Readers! Here’s a note from a doctor, Par Donahue. He’s author of the book and blog, Messengers in Denim, all about the things we can learn from teens (and life). Here’s one lesson he got from kids that he did not like. (Nor I.) — L
Dear Free-Range Kids: I am a retired pediatrician who walks my dog twice daily in our neighborhood and enjoys talking to kids — after all, that’s what I did for almost 40 years. But, now I feel like bogeyman.
When kids are outside, they see me coming and run into the house. If they are waiting for the bus, they stare at the ground or cross the street when I approach. If I say good morning, or, “Have a nice day,” they either do not respond or they grunt without looking up!
Some years ago my wife and I moved into a new neighborhood where a family with two small kids lived next to us. They were usually in the fenced back yard when we came home from work and would always run into the house as we walked from our garage to the house. After 6-8 months of this the younger boy, 4 or 5 years old, stayed out and actually said, “Hi.” His older brother, 6 or 7, quickly grabbed his arm and said, “Don’t talk to them, they might be kid-nappers.”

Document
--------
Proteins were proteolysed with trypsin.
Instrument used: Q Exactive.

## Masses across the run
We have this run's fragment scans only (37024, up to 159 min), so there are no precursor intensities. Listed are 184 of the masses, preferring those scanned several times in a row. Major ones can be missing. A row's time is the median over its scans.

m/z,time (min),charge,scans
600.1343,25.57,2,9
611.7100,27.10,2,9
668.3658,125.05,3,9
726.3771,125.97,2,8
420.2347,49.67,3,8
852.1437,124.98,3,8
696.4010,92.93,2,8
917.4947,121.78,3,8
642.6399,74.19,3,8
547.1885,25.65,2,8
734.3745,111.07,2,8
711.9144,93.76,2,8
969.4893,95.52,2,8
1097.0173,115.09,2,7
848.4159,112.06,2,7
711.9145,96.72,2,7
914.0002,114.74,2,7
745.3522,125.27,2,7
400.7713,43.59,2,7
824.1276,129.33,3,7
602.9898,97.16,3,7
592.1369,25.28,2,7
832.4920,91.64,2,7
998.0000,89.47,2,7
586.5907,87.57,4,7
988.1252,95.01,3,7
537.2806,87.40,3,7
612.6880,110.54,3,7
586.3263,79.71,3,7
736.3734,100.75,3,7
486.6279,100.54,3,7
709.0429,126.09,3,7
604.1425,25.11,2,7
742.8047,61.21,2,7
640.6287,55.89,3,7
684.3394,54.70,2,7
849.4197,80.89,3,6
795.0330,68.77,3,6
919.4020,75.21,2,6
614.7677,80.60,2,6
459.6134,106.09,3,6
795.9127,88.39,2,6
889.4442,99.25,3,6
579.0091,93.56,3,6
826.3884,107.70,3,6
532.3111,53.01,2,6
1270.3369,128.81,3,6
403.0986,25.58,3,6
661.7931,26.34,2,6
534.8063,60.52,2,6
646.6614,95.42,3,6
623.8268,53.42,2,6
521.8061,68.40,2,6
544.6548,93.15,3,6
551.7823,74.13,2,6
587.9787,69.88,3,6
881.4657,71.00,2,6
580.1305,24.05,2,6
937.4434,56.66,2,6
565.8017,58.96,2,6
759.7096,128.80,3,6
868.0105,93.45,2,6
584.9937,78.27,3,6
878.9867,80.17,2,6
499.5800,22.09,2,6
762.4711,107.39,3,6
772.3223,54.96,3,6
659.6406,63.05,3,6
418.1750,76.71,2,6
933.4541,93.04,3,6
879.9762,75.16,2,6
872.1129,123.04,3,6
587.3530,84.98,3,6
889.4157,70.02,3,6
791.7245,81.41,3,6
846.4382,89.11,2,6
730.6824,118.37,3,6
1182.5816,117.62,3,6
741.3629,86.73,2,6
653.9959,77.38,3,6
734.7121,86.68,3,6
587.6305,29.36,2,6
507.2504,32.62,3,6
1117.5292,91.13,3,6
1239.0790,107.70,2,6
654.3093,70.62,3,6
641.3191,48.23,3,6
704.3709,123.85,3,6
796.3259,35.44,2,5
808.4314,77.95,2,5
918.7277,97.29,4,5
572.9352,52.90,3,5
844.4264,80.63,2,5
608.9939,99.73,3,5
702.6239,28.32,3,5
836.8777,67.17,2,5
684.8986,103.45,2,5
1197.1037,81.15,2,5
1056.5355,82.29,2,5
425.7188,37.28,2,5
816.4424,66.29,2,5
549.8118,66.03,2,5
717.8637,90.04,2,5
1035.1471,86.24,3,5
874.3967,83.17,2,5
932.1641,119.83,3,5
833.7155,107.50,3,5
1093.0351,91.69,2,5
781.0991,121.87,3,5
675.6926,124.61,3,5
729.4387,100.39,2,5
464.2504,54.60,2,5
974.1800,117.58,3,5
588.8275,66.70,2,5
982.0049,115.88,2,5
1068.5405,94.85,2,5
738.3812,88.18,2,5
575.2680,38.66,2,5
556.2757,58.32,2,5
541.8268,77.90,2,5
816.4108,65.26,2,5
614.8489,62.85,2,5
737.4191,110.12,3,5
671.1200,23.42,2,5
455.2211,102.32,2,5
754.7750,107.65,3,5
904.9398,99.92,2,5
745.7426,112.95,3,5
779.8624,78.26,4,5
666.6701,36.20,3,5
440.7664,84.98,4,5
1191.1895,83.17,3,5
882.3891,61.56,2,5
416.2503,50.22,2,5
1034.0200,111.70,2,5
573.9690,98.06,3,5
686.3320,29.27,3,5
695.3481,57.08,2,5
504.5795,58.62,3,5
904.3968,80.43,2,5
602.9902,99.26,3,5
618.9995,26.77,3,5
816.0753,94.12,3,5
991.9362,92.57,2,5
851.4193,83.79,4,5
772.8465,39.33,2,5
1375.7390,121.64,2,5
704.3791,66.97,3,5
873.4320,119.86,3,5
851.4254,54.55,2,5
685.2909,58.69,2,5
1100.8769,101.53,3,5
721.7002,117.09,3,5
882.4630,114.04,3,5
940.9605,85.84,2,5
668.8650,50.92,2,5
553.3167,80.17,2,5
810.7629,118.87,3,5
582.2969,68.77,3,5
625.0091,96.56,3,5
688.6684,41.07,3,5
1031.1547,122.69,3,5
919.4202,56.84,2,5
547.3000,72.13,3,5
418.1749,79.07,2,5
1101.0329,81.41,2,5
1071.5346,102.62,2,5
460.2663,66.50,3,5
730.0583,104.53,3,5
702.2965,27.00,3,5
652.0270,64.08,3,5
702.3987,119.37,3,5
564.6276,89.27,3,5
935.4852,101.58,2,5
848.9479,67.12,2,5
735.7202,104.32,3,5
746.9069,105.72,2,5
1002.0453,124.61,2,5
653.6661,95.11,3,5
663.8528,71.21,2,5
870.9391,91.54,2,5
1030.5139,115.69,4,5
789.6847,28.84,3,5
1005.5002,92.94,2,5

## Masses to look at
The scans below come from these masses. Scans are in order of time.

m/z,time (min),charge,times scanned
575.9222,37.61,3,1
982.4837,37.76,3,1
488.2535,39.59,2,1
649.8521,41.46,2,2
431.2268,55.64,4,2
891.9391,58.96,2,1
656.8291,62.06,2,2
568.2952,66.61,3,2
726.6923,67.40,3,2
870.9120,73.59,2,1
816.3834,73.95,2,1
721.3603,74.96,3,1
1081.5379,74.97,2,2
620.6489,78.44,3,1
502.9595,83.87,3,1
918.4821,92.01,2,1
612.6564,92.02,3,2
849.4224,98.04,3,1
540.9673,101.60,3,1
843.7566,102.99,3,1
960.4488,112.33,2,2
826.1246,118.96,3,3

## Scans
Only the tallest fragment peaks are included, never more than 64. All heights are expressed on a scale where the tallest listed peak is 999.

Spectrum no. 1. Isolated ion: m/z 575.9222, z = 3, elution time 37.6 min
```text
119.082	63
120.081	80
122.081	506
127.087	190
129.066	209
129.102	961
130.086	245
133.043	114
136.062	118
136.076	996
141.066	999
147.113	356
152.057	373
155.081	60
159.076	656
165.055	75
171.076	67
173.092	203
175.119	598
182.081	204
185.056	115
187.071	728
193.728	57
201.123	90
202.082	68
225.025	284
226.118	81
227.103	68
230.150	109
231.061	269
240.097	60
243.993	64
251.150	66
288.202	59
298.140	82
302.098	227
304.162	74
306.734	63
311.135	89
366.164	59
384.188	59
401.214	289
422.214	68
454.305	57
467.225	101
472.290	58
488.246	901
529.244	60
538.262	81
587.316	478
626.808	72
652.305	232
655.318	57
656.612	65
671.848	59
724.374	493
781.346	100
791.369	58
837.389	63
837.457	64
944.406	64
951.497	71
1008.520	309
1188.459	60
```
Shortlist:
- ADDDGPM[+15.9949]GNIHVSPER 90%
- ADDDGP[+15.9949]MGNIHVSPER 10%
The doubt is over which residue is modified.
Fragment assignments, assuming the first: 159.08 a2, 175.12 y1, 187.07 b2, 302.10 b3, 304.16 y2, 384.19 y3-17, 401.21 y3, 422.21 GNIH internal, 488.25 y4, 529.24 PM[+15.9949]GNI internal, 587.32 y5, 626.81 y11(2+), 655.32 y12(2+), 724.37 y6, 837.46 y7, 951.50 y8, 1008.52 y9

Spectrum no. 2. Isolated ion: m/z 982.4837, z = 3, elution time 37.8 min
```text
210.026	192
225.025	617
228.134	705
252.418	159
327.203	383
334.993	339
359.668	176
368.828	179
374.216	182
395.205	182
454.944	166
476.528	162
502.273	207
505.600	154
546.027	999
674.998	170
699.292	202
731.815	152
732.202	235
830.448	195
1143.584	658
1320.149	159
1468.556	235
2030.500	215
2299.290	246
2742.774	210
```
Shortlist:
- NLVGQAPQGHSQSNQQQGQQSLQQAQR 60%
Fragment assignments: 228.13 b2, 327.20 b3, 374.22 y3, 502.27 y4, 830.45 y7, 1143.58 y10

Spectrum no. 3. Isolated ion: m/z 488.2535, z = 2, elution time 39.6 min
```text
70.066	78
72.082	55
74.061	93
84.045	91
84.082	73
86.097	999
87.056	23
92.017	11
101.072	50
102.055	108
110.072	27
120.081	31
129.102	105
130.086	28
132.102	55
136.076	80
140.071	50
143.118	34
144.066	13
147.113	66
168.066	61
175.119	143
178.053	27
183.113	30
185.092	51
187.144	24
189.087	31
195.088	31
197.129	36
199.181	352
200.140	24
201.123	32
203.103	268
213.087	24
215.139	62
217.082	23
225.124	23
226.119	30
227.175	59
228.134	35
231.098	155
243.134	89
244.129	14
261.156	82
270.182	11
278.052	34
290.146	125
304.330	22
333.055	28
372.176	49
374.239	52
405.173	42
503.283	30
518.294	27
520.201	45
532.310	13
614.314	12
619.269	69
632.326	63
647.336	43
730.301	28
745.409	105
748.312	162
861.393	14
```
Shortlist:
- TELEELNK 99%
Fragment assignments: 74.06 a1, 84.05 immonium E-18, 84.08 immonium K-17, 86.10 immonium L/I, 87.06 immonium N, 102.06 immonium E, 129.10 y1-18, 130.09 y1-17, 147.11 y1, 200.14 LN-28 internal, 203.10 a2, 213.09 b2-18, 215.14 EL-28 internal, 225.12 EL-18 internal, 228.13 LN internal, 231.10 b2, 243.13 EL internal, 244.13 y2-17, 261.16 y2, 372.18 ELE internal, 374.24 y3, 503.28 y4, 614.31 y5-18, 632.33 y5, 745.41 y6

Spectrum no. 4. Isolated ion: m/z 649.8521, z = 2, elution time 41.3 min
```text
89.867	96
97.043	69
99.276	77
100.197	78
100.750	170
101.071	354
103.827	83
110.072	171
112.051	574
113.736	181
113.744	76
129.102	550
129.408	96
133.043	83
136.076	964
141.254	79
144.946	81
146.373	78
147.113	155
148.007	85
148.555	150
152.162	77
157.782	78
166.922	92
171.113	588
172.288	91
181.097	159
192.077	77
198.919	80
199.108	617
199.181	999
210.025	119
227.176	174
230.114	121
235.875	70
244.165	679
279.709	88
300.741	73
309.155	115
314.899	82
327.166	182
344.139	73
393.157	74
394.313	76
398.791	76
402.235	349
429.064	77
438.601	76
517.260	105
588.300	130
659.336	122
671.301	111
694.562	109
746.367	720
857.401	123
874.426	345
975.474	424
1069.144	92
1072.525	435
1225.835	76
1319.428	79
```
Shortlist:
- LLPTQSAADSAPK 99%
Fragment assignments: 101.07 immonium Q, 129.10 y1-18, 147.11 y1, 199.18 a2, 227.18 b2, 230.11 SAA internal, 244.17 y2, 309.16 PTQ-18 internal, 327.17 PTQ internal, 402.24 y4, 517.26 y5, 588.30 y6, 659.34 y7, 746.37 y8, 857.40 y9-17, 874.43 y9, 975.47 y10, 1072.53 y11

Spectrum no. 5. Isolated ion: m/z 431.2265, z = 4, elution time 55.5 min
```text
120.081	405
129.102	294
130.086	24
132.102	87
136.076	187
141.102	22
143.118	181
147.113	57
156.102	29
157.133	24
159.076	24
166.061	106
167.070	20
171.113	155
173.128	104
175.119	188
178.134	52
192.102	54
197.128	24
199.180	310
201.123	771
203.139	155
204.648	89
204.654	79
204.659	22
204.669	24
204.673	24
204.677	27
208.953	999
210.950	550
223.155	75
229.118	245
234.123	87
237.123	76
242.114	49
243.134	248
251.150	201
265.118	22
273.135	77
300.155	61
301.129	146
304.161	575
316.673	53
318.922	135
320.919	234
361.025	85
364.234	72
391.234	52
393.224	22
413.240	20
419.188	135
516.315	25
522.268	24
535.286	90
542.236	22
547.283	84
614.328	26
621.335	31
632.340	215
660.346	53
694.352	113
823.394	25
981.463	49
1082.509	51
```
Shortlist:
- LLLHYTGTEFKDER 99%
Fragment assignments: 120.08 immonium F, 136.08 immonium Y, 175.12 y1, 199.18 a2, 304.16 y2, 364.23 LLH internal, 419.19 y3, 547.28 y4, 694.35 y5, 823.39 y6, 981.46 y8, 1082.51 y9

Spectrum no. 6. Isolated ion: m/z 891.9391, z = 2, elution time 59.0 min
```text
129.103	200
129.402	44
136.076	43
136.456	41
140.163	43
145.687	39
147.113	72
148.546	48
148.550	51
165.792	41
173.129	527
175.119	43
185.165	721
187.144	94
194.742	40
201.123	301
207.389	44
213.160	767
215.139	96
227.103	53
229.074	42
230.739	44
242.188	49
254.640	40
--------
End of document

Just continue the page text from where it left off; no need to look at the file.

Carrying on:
What a terrifying life parents make for their kids when they teach them to be this afraid. With very rare exceptions, kidnapping is done by estranged parents or other relatives. We, of course, hear about the half dozen kids in the USA who are kidnapped each year by strangers. Fear, as Michael Crichton said in “State fo Fear” controls! So sad! — Par Donahue
Lenore here again: Par’s note reminds me of a great essay someone sent me the other day that I have to go dig up. It’s about a parent deciding NOT to teach the kids that strangers are “bad.” There IS an alternative to automatic distrust and fear!